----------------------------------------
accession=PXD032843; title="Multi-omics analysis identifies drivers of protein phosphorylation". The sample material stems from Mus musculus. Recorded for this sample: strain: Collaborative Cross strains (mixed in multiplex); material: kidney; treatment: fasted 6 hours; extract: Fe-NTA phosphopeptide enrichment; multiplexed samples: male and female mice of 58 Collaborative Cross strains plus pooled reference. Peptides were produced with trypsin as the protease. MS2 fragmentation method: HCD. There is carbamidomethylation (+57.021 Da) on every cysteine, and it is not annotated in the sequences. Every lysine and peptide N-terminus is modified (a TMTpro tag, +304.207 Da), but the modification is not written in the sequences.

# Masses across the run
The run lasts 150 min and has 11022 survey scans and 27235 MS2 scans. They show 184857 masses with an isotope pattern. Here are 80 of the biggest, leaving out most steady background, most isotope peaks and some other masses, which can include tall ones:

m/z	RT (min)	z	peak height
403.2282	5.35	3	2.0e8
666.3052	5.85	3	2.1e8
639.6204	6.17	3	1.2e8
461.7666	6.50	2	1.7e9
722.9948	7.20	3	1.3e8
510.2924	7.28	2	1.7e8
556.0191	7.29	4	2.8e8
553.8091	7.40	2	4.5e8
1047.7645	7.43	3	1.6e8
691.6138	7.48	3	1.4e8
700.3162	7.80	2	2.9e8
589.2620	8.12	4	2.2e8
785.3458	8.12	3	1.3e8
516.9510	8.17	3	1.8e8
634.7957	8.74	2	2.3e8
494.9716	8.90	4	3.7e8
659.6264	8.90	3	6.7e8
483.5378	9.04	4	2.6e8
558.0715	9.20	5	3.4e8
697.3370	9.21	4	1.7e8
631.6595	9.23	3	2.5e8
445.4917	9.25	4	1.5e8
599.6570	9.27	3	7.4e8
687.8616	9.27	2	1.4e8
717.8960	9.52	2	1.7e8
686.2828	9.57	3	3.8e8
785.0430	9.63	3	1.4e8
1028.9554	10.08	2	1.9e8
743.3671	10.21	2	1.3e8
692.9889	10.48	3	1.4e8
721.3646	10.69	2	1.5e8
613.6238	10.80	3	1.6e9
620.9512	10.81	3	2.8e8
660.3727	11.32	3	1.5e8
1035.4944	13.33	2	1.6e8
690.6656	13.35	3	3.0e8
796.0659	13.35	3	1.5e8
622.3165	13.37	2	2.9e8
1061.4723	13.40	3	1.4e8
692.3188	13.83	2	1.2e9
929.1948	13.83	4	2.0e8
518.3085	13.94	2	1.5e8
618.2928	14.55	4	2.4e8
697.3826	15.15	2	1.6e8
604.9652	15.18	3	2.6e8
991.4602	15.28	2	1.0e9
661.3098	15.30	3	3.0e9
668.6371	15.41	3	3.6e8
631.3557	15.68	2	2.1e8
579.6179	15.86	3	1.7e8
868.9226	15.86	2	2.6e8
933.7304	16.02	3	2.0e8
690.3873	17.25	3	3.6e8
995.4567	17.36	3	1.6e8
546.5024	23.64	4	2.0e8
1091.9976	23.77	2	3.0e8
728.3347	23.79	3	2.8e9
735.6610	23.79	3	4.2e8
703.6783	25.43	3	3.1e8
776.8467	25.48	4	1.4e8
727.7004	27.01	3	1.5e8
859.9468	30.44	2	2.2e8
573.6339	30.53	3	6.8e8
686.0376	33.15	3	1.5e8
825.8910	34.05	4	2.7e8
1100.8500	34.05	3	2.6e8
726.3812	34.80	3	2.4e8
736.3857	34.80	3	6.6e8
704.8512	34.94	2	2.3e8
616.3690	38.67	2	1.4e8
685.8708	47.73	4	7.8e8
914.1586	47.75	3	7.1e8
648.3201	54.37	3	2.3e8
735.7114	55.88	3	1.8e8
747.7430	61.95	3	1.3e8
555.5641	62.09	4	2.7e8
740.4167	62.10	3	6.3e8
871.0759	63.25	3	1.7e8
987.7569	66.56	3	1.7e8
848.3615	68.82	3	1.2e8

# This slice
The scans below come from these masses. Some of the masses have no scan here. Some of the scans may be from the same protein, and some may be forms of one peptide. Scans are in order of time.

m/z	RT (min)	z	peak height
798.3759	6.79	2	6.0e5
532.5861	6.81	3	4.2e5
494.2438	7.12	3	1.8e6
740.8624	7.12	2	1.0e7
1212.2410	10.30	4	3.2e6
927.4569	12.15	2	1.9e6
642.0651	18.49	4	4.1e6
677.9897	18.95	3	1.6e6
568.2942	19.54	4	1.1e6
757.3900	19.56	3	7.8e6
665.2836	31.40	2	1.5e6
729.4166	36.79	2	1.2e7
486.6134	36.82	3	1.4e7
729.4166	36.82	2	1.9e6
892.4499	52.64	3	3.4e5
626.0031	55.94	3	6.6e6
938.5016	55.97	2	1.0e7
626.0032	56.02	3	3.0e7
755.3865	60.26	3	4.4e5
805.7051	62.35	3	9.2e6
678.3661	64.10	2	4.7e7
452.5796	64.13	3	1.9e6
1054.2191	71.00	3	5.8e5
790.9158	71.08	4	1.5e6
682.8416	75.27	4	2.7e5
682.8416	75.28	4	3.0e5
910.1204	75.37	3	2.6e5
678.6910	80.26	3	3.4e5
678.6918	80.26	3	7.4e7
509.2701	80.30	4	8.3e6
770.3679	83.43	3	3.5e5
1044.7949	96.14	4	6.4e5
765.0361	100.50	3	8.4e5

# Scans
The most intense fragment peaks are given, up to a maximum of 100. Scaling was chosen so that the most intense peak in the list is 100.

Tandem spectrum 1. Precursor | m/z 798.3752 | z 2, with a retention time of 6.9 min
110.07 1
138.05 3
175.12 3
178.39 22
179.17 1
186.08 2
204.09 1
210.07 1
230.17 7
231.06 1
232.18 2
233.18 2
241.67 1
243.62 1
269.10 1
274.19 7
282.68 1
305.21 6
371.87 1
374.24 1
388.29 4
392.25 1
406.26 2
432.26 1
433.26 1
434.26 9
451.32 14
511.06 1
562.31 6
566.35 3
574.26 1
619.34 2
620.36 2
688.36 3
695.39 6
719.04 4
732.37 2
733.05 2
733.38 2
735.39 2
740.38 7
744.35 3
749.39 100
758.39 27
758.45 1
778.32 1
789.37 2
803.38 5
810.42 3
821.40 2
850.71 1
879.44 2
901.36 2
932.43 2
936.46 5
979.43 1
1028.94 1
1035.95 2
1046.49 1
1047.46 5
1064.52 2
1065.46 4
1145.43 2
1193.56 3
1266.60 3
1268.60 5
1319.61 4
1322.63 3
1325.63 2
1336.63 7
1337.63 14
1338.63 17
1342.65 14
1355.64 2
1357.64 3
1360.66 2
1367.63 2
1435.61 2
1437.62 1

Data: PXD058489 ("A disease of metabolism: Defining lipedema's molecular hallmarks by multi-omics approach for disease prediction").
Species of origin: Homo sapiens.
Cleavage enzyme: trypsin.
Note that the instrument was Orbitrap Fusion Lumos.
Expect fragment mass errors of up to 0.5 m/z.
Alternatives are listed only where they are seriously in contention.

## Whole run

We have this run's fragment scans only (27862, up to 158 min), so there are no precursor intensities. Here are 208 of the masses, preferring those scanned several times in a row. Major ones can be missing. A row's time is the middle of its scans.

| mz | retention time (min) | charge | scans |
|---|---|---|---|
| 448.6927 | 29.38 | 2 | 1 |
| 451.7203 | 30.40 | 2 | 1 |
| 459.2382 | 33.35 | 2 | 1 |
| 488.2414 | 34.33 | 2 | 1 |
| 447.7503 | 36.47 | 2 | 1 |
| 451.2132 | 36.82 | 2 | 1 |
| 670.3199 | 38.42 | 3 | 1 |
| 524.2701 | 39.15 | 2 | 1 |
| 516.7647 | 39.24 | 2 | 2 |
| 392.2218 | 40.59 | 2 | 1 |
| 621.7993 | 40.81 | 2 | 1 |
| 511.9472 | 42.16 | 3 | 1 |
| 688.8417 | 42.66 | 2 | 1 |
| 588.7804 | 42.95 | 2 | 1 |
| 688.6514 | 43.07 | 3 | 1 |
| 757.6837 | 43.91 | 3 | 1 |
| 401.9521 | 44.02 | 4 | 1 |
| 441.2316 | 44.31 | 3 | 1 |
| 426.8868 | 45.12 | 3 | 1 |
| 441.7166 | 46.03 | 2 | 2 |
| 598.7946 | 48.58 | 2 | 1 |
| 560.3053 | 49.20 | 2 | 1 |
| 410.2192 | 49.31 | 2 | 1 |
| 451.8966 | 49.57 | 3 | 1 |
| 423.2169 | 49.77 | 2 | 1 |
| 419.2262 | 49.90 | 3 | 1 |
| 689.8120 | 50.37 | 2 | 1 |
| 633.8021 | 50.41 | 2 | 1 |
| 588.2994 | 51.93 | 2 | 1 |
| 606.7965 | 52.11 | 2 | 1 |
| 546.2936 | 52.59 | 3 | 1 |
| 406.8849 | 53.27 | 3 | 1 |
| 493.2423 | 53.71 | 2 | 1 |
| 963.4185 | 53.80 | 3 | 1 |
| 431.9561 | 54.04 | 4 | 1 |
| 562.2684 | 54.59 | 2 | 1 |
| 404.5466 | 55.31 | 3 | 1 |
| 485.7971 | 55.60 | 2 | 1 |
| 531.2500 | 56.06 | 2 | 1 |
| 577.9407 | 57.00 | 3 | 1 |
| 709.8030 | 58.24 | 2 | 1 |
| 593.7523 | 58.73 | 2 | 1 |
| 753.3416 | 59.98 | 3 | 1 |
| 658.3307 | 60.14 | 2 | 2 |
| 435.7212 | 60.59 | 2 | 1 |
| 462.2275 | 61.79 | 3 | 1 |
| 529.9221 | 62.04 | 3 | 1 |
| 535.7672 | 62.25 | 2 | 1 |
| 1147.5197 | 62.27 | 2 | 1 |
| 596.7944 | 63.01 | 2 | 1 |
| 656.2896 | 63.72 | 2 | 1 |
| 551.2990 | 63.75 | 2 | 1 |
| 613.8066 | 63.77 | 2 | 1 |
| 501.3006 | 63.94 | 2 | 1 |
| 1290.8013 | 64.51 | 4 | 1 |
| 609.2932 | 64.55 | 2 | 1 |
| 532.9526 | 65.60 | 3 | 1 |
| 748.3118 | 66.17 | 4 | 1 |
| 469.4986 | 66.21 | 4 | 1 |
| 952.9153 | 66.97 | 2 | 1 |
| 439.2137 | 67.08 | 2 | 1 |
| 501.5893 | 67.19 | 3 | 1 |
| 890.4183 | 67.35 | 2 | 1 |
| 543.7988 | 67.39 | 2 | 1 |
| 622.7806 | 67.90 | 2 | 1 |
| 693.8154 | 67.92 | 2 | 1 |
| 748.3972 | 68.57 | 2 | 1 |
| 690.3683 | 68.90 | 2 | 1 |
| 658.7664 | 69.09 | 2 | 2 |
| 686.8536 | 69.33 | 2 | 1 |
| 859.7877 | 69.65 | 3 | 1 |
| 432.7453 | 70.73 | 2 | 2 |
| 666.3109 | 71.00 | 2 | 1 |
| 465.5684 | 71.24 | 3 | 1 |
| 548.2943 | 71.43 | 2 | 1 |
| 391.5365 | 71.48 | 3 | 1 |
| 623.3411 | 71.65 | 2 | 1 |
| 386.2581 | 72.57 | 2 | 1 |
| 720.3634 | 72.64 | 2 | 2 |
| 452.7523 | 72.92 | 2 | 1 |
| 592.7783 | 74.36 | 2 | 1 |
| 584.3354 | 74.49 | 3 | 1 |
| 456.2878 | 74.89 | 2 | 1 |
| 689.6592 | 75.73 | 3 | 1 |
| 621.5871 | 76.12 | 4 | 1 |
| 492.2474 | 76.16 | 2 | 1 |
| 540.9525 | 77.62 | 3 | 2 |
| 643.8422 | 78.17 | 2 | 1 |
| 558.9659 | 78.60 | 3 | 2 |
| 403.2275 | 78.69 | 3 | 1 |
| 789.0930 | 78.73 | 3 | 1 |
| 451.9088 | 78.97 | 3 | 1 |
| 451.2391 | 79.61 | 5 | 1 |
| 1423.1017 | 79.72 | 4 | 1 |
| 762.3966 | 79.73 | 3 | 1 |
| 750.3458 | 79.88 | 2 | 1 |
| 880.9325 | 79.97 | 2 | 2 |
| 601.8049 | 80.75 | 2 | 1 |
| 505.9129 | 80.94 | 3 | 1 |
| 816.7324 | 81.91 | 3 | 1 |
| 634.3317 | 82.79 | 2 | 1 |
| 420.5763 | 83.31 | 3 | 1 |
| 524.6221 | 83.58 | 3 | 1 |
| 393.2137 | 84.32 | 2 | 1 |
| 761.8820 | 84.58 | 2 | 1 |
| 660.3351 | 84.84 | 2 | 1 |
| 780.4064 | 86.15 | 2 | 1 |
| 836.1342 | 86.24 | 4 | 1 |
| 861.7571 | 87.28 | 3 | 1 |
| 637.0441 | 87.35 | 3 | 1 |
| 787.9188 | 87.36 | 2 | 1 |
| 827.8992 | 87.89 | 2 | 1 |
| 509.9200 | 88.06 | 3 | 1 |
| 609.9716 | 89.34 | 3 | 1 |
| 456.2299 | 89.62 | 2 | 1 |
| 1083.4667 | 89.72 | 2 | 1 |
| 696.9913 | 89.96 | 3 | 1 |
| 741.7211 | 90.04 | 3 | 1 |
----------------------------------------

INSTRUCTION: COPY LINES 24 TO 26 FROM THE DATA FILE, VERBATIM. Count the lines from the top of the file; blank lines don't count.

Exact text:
697.3370	9.21	4	1.7e8
631.6595	9.23	3	2.5e8
445.4917	9.25	4	1.5e8